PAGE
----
When she finished, she decided to read the note allowed. “Remember, what follows is not yet a wish I desire to be granted. Once you hear it, you are only to tell me whether it is a wish you could grant.”

“You’ve already said that,” the genie said. He sat down in the air, one hand draped over a folded knee. “I understood you the first time.”

“Surely you understand that, wish your wishes as such a limited resource, I have to be careful with each one,” Amesha said.

“I get it,” the genie said. “But most humans are way less careful than you. They just wish for money, or attractiveness, or to be president.”

“I’m not like most people,” Amesha said. “I prefer to think things through. I like it that way.”

“Fine,” the genie said. “What is your wish?” Amesha glared at him. He rolled his eyes, a surprisingly mundane gesture.“What is the wish you desire to propose, which I will not grant at this time?”

Amesha read. “I would wish for you to be unbound by the laws that require you to limit the number of wishes you can grant to a single individual before your ring is dispersed to another location. Note that this wish explicitly does not encompass any of the other laws that bind you, including specifically the fact that you are allowed to use your power only to grant wishes, and the fact that you must answer my questions.”

“How do you know I’m only allowed to use my power to grant wishes?” the genie asked.

“It’s implied by your behavior,” Amesha said. “If you could grant wishes to yourself, or if you could use your power freely, you would not be so easily bound to granting wishes to mortals like myself. Am I correct?”

The genie huffed. “Yes.”

“Good,” Amesha said. “Now, the wish. Can you grant it?”

The genie stared at her, his face blank. She couldn’t be sure if he was pondering her question, having no answer, or whether he was attempting to resist answering her at all. “I can,” he said, after a time.

“Alright,” Amesha said. “What are the repercussions of granting that wish?”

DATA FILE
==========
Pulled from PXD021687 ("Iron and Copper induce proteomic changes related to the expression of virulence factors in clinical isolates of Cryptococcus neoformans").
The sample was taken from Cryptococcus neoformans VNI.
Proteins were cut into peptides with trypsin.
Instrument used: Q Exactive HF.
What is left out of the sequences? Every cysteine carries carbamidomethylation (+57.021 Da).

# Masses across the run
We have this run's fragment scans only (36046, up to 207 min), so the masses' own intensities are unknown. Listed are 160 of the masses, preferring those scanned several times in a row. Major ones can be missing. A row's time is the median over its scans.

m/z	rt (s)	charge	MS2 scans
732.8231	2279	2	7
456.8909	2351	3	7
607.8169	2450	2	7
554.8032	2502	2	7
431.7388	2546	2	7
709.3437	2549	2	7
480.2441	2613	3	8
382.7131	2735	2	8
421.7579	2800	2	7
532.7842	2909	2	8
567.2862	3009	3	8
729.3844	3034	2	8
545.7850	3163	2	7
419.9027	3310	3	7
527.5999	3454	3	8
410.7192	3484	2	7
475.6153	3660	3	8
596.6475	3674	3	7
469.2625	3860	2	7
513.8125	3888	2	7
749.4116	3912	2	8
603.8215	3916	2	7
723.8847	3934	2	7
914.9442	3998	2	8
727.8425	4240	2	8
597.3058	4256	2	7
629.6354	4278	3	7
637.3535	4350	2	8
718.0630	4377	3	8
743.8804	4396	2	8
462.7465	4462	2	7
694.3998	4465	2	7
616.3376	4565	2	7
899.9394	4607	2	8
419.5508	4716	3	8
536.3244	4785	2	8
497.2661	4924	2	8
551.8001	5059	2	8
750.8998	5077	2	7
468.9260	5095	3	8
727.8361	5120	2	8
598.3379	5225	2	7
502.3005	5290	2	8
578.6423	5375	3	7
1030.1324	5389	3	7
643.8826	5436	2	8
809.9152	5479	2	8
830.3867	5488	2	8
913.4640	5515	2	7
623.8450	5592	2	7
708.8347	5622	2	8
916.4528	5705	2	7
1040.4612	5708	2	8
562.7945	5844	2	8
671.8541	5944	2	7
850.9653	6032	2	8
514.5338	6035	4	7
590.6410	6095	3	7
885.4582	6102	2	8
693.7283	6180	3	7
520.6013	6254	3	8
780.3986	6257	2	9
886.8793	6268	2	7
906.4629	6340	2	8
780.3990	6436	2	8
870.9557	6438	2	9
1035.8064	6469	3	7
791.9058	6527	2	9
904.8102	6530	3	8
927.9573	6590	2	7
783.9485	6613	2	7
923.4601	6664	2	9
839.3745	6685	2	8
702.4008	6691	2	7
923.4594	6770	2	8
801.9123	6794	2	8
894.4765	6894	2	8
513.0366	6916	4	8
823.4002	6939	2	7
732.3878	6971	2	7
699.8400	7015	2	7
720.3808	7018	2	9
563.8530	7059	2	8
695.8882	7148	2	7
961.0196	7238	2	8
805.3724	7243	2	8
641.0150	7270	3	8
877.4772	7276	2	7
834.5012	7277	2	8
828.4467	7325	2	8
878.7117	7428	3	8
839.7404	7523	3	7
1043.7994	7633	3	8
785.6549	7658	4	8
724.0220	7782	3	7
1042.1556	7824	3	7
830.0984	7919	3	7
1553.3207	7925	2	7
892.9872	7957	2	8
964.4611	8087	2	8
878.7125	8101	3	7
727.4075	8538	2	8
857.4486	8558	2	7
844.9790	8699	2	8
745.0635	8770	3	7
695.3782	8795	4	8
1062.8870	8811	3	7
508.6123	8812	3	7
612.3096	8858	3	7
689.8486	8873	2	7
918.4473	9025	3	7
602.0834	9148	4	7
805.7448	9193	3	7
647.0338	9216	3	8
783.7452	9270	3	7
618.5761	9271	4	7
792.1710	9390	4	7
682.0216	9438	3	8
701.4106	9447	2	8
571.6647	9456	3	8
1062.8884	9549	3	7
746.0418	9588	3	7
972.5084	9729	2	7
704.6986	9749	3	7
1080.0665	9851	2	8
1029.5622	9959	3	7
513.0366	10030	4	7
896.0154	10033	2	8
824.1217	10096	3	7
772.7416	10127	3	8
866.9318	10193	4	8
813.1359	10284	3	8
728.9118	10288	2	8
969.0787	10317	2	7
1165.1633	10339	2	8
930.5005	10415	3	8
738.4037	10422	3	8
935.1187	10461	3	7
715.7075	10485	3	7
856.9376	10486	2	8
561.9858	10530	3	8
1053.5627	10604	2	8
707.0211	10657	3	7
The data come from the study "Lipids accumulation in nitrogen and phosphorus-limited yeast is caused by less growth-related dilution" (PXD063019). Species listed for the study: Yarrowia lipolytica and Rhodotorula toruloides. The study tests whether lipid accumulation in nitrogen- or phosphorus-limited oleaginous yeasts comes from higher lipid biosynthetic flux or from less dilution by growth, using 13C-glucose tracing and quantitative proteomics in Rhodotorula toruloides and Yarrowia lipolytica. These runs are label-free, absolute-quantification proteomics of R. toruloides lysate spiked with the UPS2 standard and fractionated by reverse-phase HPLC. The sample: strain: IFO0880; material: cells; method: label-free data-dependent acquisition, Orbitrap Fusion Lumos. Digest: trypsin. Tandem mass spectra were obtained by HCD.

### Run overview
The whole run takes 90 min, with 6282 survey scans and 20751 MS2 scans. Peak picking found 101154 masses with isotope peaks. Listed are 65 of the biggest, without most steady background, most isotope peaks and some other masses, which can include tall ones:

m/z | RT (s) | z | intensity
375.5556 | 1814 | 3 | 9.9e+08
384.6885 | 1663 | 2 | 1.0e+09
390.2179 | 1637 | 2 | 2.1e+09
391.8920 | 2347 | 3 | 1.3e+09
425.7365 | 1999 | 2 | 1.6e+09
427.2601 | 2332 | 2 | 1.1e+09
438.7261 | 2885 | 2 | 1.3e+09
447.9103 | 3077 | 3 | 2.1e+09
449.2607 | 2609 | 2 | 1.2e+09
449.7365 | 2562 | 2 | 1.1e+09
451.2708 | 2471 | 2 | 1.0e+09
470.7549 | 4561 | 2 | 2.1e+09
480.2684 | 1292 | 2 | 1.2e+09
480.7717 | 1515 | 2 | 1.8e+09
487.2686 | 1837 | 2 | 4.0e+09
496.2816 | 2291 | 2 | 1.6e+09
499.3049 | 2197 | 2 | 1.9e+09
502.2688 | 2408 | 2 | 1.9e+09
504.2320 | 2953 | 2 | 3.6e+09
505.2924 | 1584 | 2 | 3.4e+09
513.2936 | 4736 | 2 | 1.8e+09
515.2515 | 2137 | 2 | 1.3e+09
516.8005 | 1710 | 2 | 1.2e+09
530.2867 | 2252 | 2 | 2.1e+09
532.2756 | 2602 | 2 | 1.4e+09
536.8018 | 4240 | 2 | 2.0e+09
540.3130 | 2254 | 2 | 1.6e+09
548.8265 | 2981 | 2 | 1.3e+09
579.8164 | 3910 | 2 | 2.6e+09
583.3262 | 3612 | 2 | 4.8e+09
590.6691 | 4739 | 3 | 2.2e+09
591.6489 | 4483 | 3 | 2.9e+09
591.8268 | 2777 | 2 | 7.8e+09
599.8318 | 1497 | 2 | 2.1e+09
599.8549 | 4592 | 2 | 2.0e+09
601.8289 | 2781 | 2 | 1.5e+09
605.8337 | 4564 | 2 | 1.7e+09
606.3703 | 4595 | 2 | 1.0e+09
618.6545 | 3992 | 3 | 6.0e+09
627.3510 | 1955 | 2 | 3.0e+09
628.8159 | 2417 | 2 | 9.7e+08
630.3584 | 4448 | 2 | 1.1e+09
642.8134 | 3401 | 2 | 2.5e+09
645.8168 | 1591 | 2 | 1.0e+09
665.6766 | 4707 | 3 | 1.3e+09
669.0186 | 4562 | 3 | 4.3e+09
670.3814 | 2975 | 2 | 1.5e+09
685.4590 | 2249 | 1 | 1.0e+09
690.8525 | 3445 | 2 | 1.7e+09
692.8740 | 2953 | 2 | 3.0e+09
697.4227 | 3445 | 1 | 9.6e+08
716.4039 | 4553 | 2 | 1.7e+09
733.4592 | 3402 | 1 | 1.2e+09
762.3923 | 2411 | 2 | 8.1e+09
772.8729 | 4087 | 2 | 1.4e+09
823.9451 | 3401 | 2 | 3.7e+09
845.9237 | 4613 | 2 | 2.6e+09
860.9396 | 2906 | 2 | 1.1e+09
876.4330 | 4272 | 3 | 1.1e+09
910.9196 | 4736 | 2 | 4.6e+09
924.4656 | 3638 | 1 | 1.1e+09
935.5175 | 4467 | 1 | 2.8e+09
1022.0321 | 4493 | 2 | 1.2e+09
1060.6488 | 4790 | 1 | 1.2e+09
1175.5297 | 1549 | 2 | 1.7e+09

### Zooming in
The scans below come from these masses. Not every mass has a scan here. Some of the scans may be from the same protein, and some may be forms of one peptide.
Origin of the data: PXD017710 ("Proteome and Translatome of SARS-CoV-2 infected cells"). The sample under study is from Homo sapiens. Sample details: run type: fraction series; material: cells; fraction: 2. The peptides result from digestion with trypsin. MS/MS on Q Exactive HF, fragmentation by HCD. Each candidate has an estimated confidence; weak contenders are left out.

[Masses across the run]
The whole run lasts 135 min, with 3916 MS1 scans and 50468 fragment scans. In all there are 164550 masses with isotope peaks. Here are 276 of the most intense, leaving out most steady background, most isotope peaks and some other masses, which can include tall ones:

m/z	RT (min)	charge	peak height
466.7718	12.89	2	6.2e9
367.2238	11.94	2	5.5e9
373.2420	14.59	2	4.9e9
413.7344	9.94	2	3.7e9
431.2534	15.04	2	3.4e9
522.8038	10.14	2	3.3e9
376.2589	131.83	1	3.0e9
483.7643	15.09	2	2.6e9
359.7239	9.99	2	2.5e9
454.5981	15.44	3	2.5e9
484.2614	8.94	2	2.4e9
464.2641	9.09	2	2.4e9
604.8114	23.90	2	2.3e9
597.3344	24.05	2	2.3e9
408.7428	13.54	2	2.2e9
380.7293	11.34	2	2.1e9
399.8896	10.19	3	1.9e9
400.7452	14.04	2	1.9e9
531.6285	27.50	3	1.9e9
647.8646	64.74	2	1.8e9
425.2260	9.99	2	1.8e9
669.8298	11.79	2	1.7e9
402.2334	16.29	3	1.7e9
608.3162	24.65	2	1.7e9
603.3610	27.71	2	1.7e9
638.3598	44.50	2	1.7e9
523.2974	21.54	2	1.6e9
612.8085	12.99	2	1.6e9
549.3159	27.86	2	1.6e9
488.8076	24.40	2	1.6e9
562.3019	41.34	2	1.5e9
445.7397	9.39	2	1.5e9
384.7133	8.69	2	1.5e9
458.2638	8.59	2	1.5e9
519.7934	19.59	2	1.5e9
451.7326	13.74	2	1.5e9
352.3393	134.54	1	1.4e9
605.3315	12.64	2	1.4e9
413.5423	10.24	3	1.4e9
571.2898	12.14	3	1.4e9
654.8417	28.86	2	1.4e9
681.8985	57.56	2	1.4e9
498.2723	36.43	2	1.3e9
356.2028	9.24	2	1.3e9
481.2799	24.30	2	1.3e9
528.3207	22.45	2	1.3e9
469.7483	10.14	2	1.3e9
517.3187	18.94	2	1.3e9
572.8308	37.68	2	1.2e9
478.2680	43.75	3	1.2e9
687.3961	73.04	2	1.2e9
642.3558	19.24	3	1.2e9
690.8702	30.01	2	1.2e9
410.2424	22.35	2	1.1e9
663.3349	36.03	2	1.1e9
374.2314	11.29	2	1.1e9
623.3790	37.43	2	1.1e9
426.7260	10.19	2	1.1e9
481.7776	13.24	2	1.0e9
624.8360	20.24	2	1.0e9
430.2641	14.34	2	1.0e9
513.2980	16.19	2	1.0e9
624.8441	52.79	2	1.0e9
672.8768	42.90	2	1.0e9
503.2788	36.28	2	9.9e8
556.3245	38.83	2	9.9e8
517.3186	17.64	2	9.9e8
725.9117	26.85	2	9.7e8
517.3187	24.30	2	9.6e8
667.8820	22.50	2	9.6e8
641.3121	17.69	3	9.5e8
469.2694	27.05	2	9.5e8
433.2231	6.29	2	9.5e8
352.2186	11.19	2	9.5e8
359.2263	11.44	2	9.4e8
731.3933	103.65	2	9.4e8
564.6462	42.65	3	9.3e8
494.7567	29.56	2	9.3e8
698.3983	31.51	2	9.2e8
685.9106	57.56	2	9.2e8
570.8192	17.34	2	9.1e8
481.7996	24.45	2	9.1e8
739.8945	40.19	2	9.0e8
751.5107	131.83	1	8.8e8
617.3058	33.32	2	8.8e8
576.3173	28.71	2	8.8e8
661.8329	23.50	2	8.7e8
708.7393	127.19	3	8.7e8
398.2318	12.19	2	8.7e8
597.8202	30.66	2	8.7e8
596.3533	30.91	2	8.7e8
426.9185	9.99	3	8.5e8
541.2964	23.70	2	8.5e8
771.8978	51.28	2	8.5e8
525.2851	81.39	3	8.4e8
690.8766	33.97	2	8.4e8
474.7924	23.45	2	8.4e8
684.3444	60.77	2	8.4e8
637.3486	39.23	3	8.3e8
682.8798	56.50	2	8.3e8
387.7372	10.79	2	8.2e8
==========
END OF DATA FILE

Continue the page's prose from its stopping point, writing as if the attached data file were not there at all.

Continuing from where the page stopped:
“You have laid out the specifics precisely,” the genie said, obviously exasperated.

“I have, but as the person who wrote it, it is difficult for me to see the potential flaws,” Amesha said. “You are an outside entity who can look at it from a different angle. What will be the effects of that wish?”

“After that wish, you will have only two wishes remaining,” the genie said. “However, I will no longer be disallowed from granting you more wishes, should you ask for that in another wish. In addition, there are certain powers which may not enjoy the fact that you’ve circumvented the rules.” The genie smiled coldly. “Does that answer your question?”

“Yes,” Amesha said. She had guessed, from the way he had talked about the rules binding him, that there would be someone or something behind them. She would deal with that later. She turned back to her paper and began writing once more.

“Are you not going to ask for that wish to be granted?” the genie asked.

“Are you really so impatient?” Amesha asked. “I’m rewording it slightly to remove any possible ambiguity.”

“There was already no ambiguity!” The genie through his arms up in frustration.

“Well, that’s your opinion.” Amesha ignored him while she finished writing. “There. You may take the following as an actual wish, which I expect to be granted.”

“I understand,” the genie said, his voice flat and bored.

“I wish for you, the genie who is bound under my control by possession of this ring, to no longer be restricted by the one specific law which controls your ability to grant wishes. This wish in no way should be construed to be asking to release you from any other limitations imposed on you by whatever power it is that does so. The sole restriction from which I desire you to be released is the one which prevents you from granting additional wishes on top of the three to which you are normally limited.”

The genie folded his arms. “Are you satisfied with that wording? Do you desire for me to grant that wish?”

Amesha’s heart fluttered. “I do.”

“It is granted,” the genie said. “I take it you have another wish in mind, considering.”

Amesha frowned. “That’s it? No fanfare?”

“No,” the genie said. “It was not a wish that required much fanfare, was it?”

“I suppose not,” Amesha said. She turned back to her paper to write down her next wish.

“Really?” the genie said. He leaned over her shoulder. “Are you going to write down every single wish?”

“Of course I am,” Amesha said. “I’ve read too many stories about wishes going wrong to risk that happening to me.”

When she finished, she read it aloud. Despite her care, this was a wish she felt had little chance of going wrong. “Rather than being limited to three wishes, I wish to extend the total number of wishes you can grant to me to be equal to the number of wishes you can grant throughout your lifetime.”

“I knew you were going to make that wish,” the genie said.

“Congratulations,” Amesha said.

He sighed. “You asked me to confirm before granting anything that sounded like a wish. Do you want me to grant the wish you just proposed?”

“I do,” Amesha said.

“Wish granted,” the genie said. He snapped his fingers. “There’s you fanfare.”

Amesha felt a field of possibilities open up before her. She pulled a notebook out of her desk drawer and began writing.